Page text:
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Useless Information

Because of the presumed dangers posed by alternating current (due, in large part, to Thomas Edison's negative advertising campaigns), American presidents were not allowed to turn on electric lamps until President Grover Cleveland bravely turned the gold master key that lit up the Columbian Exposition in 1893. Until then, presidents were required to ask White House servants to turn on the lights.

A tuxedo's cummerbund should face up so you can slide your opera tickets into the notch. However, fashion magazines and motion pictures often photograph it the opposite way because it is felt it looks better. Since this type of innocuous grooming detail is usually passed on by father to son, studies have shown that the way a man points his cummerbund is a surprisingly reliable predictor of one's socioeconomic background.

Nicola Tesla, the true father of radio and science's perennial Man of Mystery, had an intense aversion to women's earrings—particularly pearls. However, according to his biographer, Margaret Cheney, "jewelry with the glitter of crystals or sharp-planed facets intrigued him." In addition, he wrote that he was unable to touch other people's hair "except perhaps at the end of a revolver."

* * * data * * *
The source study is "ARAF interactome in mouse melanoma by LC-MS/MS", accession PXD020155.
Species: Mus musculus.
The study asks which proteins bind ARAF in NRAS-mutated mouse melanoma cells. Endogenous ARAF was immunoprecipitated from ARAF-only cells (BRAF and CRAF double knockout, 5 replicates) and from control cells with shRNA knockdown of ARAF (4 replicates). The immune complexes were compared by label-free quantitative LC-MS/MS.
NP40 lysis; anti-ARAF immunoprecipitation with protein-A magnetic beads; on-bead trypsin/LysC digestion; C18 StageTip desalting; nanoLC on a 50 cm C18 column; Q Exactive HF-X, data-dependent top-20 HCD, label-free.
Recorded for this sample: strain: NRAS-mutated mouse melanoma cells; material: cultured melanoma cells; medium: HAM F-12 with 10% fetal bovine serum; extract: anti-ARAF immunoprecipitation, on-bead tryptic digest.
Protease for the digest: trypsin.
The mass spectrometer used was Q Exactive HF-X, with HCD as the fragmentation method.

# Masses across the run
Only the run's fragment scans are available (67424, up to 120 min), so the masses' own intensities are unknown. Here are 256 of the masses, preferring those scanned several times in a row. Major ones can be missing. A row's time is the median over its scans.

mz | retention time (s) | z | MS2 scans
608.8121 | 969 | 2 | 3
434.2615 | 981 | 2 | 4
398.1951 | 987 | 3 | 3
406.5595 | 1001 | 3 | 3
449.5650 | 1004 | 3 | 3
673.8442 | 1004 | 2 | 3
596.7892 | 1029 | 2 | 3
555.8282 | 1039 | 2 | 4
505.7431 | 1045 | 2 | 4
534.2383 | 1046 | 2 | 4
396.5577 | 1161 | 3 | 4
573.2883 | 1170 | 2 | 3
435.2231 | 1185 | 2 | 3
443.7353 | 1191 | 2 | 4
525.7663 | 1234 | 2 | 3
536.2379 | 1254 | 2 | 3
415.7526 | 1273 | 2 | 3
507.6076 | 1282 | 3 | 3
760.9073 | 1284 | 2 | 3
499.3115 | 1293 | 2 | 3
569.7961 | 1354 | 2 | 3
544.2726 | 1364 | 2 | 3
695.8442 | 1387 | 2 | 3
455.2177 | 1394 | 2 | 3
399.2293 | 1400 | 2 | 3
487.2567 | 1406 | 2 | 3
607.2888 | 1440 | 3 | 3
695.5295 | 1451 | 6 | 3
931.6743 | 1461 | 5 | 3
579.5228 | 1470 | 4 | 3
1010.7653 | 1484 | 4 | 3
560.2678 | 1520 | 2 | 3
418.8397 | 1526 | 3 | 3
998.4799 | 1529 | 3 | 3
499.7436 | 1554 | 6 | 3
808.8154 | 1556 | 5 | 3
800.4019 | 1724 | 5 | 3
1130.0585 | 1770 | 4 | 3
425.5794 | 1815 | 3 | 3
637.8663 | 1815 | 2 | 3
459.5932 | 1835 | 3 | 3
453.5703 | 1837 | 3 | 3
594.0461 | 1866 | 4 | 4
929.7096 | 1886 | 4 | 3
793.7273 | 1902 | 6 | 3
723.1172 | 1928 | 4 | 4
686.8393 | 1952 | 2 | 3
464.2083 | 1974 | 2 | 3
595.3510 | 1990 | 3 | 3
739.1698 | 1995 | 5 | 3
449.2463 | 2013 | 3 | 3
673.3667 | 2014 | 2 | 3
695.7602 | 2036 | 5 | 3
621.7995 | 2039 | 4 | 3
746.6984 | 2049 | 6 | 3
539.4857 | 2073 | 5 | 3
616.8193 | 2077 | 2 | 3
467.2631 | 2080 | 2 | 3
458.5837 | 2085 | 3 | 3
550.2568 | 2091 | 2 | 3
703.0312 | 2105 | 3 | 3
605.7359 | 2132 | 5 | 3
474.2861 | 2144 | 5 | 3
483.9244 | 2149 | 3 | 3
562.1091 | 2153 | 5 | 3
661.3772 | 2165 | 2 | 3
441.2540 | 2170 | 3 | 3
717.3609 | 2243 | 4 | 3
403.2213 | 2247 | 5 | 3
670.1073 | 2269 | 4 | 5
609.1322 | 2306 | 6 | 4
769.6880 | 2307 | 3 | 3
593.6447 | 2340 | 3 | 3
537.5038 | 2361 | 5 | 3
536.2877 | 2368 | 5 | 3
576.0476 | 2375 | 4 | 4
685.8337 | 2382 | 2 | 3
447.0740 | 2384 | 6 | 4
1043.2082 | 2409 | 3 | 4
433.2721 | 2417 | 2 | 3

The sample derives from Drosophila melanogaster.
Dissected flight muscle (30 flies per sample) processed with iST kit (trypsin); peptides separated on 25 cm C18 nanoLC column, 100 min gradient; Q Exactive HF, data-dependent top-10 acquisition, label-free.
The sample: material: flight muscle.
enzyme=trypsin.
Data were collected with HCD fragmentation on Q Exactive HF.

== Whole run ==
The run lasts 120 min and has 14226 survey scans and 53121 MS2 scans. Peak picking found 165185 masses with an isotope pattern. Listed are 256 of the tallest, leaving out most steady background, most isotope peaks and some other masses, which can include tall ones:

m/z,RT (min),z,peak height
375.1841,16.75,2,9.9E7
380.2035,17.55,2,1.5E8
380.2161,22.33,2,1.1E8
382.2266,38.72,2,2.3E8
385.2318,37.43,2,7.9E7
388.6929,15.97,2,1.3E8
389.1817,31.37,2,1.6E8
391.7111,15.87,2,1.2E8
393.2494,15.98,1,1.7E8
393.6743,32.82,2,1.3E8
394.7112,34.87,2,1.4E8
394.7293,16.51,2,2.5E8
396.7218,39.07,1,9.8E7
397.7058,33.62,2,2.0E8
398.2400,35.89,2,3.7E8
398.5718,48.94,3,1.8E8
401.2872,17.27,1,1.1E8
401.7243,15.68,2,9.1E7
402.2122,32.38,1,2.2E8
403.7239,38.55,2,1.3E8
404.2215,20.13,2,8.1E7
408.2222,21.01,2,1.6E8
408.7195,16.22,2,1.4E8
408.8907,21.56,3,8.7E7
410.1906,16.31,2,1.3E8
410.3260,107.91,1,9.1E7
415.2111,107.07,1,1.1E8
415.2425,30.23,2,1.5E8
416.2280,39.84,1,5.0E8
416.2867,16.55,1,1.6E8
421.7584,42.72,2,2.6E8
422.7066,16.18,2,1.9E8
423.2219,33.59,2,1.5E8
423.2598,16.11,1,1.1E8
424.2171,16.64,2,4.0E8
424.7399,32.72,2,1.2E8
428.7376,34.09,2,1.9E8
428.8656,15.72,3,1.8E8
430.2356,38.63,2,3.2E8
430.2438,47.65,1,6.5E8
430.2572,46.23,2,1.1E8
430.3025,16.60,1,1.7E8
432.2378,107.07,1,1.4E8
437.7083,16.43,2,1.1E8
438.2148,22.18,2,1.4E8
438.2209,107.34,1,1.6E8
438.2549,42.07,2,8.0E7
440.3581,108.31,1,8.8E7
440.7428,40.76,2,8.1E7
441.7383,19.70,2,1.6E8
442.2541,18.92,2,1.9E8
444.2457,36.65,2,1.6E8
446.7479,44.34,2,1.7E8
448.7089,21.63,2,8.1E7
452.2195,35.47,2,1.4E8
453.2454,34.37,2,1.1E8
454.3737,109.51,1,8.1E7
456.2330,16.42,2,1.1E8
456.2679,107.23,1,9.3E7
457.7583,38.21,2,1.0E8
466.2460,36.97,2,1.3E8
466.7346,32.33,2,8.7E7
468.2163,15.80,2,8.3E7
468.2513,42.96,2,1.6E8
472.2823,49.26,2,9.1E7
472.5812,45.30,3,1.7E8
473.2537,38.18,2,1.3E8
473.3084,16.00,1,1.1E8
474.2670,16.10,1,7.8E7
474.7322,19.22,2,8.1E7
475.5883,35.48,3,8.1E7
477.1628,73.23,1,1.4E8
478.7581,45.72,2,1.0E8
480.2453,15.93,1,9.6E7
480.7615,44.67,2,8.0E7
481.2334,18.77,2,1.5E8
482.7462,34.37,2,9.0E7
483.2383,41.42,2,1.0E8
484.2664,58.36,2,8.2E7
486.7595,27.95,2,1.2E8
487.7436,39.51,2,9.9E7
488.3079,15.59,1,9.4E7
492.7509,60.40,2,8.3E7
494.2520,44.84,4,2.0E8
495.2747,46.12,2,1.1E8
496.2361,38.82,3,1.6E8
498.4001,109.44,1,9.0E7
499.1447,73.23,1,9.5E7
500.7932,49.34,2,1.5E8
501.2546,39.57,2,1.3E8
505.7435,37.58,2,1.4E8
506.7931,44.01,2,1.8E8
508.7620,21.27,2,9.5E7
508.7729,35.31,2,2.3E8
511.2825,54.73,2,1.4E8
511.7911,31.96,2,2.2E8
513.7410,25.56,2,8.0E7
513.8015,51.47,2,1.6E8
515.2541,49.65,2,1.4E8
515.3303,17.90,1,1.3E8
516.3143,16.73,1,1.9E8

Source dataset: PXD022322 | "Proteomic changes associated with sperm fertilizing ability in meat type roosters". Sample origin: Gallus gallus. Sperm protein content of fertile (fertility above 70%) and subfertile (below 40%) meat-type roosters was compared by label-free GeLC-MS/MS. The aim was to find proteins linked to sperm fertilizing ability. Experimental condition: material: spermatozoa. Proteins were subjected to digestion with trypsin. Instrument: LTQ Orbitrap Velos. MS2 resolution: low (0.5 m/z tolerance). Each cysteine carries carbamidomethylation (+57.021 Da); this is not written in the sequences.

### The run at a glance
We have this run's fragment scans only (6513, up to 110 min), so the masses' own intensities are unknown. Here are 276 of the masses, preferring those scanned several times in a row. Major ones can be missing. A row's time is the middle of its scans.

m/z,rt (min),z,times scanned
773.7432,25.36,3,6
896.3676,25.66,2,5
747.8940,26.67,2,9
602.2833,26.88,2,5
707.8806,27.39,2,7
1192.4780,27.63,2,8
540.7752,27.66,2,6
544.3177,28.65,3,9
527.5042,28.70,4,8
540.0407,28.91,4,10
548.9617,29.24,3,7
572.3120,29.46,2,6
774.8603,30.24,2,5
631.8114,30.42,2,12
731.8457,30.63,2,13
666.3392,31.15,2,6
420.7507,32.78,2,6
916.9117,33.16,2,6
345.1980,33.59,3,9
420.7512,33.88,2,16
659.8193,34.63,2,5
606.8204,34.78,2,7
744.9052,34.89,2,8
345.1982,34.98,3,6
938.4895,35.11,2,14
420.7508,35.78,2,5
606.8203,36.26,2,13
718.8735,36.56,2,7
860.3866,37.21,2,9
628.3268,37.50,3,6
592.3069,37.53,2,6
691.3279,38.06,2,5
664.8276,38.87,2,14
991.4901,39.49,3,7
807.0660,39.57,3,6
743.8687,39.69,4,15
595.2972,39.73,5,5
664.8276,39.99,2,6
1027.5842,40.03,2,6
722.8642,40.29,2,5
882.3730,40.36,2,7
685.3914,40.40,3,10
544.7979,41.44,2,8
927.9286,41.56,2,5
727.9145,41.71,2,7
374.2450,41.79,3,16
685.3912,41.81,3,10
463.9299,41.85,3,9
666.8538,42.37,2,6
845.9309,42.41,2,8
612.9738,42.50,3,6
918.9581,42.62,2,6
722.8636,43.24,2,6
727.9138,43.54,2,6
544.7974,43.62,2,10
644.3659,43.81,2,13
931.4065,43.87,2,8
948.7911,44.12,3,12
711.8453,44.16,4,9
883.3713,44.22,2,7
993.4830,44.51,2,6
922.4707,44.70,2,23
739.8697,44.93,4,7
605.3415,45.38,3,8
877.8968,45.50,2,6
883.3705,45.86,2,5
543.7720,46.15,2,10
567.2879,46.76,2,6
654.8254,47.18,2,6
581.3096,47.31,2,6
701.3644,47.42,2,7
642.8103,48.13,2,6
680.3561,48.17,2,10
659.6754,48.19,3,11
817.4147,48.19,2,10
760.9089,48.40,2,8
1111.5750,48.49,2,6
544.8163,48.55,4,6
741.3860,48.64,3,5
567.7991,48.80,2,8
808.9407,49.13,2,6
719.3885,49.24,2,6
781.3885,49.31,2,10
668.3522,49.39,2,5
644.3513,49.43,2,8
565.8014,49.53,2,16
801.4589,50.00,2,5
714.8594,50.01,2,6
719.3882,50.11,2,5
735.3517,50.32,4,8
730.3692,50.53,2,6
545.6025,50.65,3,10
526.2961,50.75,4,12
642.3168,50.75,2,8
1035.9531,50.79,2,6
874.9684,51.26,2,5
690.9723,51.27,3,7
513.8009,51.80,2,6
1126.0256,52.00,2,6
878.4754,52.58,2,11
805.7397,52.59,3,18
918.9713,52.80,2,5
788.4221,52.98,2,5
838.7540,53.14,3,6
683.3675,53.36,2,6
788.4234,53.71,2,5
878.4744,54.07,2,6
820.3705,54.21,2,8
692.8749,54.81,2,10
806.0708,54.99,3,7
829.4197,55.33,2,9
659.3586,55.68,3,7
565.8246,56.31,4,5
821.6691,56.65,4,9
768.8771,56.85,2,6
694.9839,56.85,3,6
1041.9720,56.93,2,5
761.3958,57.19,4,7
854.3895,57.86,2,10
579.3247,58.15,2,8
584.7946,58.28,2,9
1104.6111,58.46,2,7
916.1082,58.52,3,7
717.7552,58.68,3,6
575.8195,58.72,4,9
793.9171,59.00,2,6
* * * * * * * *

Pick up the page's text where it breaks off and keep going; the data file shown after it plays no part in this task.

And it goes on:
On the other hand, Erwin Schröndinger, the twentieth-century scientist who postulated that the world was an indeterminate realm hinging on a matrix of uncertainties, discovered an important element of wave mechanics while sitting in an Alpine hotel with two pearls stuffed in his ears. An old Viennese girlfriend was with him at the time, but it is not known whether he touched her hair.

Strangely, while Schröndinger theorized about indeterminancies, Tesla was an avowed determinist who called humans "meat machines."

The use of vinegar in Indian dishes from the coastal region of Goa reflects the influence Portuguese colonists had on the region. (The Portuguese ruled the region for four centuries and are credited with bringing hot peppers from the New World to Asia in the sixteenth century.) Likewise, today's perrenial favorite, Mulligatawny Soup, was created three hundred years ago to meet the British colonists' demand for a separate soup course.

The Queensbury rules, which—among other things—insures boxers are evenly matched by weight categories, were created by John Sholto Douglas, 9th Marquess of Queensbury. Douglas was also the father of Oscar Wilde's most famous lover, Alfred Douglas, and it was the father's virulent attacks on Wilde that ultimately led to Wilde's imprisonment for committing indecent acts.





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